Is there a rule of thumb for determining how many maintenance technicians are needed in a plant? Our TPM consultants weigh in…
Is the ideal number of maintenance techs a ratio based on the number of operators in the plant? On the surface that may seem logical, but it turns out there is no rule of thumb to determine mechanics vs. operators. Consider these two extreme examples:
- In a petrochemical plant, you may have only a small number of operators yet have thousands of machines operating. You will need a large number of maintenance technicians despite the low number of operators.
- In a home appliance assembly plant, you may have hundreds of operators doing mostly manual work, so there are only a few machines. Here you will need very few maintenance technicians.
Is there an industry standard for the number of maintenance techs required? No, because the staff requirement may vary depending on the type of machines in operation. There are machines with very robust construction that require very little maintenance, while we find similar plants with equipment of weak design which will require much more maintenance work. So, the type of industry cannot be the sole determining factor in the number of maintenance techs needed.
Is there an ideal way to determine the number of maintenance techs needed? Yes, the correct way requires that a definition of the planned maintenance master plan is first made. For this, a list of all maintenance activities necessary to keep the equipment in perfect condition must be created. For each activity, its frequency must be defined and for each activity the necessary time in man-hours must be determined. When this is done, it is best to build an activity frequency data table like the one shown below:
Armed with a data table like this, which includes all the machines operating in the plant, you only need to add the number of man-hours required each week to perform each planned maintenance activity, and from there determine the number of maintenance people needed. If there are weeks with a very high workload and others with a very low workload, a better distribution of activities can be made to balance the workloads in order to have a more uniform staffing requirement.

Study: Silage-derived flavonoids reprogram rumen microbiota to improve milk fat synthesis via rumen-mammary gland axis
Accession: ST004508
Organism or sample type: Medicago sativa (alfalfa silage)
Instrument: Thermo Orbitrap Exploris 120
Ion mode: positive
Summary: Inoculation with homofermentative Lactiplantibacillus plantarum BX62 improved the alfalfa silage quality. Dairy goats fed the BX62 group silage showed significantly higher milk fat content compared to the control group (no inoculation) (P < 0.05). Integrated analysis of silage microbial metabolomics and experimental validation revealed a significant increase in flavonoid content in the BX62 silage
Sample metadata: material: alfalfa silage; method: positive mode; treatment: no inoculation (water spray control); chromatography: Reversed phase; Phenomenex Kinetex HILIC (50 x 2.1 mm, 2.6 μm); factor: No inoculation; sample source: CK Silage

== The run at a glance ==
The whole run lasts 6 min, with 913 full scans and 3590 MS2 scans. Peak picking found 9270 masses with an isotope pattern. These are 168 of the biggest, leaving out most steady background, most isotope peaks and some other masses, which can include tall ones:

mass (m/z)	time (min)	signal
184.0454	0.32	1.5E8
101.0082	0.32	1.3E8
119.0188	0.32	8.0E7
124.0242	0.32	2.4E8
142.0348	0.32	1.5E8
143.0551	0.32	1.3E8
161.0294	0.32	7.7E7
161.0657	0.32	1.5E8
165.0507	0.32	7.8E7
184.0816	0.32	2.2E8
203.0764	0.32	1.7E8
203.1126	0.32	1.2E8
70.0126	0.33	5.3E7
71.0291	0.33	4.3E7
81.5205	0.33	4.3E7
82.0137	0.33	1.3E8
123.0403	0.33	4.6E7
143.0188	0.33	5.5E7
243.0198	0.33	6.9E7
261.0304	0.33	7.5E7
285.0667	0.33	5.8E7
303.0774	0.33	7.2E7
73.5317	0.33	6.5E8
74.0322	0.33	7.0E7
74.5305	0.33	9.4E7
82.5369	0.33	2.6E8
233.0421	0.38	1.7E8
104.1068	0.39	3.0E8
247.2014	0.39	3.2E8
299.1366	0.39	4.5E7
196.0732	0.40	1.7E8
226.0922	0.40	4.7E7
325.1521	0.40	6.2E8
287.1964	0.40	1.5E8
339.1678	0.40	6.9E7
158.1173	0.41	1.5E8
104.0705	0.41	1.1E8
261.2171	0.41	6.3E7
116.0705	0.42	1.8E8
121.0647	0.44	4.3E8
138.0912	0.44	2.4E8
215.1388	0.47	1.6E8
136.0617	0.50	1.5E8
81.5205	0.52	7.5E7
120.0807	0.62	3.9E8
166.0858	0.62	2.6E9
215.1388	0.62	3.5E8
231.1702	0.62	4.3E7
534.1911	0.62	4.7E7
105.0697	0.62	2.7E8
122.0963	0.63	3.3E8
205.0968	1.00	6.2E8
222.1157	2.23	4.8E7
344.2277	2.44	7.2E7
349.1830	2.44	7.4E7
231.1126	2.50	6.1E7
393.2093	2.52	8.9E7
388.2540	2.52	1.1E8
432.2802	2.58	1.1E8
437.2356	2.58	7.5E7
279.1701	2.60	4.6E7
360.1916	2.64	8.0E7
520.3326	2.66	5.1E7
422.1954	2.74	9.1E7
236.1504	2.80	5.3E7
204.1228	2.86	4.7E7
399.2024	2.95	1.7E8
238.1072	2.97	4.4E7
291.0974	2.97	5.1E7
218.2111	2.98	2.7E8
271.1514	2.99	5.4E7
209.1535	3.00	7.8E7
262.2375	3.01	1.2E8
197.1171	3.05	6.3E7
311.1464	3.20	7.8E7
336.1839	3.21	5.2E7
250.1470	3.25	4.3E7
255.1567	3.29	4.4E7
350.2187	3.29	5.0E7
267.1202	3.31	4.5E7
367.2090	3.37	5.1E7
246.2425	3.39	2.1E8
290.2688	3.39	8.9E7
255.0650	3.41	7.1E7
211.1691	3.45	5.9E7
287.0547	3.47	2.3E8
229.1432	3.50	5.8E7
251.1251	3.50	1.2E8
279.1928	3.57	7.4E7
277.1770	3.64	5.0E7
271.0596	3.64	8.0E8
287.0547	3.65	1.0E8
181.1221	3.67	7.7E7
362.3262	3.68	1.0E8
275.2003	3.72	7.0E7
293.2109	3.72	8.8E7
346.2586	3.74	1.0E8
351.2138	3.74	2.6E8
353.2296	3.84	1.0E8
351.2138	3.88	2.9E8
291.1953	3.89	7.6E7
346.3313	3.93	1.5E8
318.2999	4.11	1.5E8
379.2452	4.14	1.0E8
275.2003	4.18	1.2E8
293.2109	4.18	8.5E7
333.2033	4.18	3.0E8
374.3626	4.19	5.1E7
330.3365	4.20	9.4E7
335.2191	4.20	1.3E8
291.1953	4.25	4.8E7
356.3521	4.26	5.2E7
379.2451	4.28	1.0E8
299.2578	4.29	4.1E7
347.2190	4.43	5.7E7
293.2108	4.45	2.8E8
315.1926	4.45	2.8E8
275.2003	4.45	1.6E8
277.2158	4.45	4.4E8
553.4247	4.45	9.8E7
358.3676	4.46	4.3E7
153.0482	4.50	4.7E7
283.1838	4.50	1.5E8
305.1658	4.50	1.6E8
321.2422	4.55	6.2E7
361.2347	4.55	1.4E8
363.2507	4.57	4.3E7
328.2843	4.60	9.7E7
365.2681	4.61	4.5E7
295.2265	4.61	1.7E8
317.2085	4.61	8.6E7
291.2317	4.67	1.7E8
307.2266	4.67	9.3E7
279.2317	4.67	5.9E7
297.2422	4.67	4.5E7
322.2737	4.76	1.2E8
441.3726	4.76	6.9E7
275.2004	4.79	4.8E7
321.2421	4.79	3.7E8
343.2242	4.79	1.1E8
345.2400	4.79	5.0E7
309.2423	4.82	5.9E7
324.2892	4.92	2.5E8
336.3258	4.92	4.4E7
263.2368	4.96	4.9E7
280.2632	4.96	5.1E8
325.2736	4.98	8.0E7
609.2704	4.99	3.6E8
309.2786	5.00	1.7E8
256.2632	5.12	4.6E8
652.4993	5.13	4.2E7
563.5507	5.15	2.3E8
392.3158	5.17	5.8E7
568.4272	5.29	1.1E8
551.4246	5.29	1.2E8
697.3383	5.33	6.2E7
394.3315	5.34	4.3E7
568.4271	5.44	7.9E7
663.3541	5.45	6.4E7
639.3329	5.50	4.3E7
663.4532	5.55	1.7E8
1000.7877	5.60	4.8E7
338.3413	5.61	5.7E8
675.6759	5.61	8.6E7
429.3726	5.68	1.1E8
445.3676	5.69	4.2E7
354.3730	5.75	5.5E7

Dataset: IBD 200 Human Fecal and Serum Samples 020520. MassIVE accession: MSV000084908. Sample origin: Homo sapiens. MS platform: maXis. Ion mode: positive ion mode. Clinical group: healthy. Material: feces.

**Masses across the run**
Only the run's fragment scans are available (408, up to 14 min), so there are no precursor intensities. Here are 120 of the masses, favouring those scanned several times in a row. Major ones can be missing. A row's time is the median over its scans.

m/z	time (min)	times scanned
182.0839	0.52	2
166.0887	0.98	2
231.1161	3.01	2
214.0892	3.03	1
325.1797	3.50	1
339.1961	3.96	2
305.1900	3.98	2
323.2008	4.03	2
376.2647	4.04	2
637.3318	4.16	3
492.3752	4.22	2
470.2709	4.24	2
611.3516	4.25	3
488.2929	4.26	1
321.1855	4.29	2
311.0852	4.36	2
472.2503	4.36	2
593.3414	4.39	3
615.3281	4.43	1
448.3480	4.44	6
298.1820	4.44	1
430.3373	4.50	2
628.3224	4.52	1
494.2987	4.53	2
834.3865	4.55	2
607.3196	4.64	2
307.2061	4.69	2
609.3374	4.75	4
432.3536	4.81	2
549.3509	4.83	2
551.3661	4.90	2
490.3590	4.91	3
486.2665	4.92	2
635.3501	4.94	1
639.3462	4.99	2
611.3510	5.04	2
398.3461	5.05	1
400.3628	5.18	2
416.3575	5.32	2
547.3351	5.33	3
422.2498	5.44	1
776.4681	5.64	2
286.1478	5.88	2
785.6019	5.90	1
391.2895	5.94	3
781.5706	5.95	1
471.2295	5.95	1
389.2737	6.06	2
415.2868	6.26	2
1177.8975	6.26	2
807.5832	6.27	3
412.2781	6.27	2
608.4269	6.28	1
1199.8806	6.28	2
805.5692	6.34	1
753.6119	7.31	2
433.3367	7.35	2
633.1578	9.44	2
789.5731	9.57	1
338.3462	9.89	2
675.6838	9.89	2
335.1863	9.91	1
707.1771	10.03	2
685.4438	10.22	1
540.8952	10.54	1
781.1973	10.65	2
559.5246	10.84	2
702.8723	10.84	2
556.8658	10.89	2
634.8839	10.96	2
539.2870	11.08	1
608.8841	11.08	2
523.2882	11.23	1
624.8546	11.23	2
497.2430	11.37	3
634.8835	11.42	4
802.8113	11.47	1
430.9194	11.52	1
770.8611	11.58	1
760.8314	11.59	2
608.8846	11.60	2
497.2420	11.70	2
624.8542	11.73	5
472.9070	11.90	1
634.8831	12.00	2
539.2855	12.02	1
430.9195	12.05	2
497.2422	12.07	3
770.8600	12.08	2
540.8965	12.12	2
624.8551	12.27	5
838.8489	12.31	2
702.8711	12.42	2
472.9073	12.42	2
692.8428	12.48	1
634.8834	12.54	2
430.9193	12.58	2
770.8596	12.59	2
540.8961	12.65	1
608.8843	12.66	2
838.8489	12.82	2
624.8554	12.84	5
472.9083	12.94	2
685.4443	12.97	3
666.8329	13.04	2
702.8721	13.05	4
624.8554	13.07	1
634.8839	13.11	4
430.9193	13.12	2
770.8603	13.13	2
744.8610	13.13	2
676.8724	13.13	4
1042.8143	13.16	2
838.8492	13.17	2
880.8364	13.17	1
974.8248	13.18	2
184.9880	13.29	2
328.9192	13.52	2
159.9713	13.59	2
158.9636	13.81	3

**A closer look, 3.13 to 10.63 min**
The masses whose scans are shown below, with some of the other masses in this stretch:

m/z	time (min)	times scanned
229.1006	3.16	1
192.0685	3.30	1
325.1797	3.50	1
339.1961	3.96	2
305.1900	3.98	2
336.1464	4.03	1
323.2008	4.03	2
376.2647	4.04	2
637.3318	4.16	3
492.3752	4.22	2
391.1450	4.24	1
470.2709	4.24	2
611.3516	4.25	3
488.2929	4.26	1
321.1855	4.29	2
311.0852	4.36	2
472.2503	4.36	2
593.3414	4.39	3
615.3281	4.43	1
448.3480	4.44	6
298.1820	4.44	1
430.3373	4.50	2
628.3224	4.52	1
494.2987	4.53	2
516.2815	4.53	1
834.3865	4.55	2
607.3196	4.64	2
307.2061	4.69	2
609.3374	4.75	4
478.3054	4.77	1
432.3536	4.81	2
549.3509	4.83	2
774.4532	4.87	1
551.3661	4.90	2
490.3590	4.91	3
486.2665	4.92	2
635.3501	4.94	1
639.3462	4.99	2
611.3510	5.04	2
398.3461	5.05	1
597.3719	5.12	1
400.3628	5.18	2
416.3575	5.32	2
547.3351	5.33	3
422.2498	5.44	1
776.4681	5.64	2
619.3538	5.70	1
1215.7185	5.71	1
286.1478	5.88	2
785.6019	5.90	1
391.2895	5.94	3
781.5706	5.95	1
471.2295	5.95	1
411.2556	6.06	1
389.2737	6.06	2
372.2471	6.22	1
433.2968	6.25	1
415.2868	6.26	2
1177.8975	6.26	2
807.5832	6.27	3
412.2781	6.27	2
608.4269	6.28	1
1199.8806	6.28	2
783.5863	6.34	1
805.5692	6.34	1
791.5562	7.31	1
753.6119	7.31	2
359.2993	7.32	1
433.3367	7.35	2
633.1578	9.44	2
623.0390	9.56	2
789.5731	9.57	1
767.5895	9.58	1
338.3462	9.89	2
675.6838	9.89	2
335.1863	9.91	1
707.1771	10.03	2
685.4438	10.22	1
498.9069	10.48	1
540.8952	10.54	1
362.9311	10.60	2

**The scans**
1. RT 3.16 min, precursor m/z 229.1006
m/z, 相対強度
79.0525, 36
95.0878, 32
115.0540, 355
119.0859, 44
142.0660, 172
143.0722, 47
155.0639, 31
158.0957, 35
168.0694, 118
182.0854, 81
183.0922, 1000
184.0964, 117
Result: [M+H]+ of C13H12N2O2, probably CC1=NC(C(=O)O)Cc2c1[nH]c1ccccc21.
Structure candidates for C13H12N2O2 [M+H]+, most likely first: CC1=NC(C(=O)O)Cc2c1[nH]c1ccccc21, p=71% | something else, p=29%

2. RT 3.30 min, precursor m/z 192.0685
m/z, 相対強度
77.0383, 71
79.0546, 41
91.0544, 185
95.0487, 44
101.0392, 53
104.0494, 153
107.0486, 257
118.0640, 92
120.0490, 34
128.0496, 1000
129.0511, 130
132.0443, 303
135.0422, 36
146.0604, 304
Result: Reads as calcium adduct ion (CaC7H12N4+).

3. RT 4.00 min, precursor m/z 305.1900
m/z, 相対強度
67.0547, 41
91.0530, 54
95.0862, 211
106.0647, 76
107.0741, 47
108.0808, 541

We must keep in mind that this is the staffing requirement for planned maintenance. This does not consider the people needed for corrective maintenance or emergencies. That is why it is important to keep records of the number of man-hours spent on planned work and unplanned work.
For example, suppose that the plant is using an average of 48 man-hours per day to attend to unplanned jobs. This means that they will require 6 additional people to those required by the maintenance master plan; however, it must also be clear that unplanned maintenance is highly inefficient work because when an emergency occurs, the same maintenance technician must consume a large amount of time to look at the problem, make their own diagnosis, find the tools, parts, and materials to do the job, and finally get the job done. On average, an unplanned job consumes 3 or 4 times more time than if the same job had been done in a well-organized, planned, and scheduled manner. It should also be very clear that unplanned maintenance is the consequence of poorly-designed or poorly-executed planned maintenance, so the maintenance engineer must gradually identify the causes of all unplanned work to improve planned maintenance. As this is done, for each additional man-hour of planned maintenance, 3 to 4 man-hours of unplanned maintenance must be reduced.
With all this information, it will be possible to finally determine the total number of maintenance personnel that will be necessary for the plant.
Once stability in the operation has been achieved and most of the work that is done is planned maintenance, it will be time to employ the Focused Equipment Improvement pillar to start work on modifications and redesigns of equipment parts to extend the life of its components and reduce the frequency of maintenance. Work should also be done to improve methods and redesign the equipment to reduce the time needed to execute each maintenance activity (using concepts from the SMED System).
For more information on this, or any other equipment/process reliability topic, give us a call.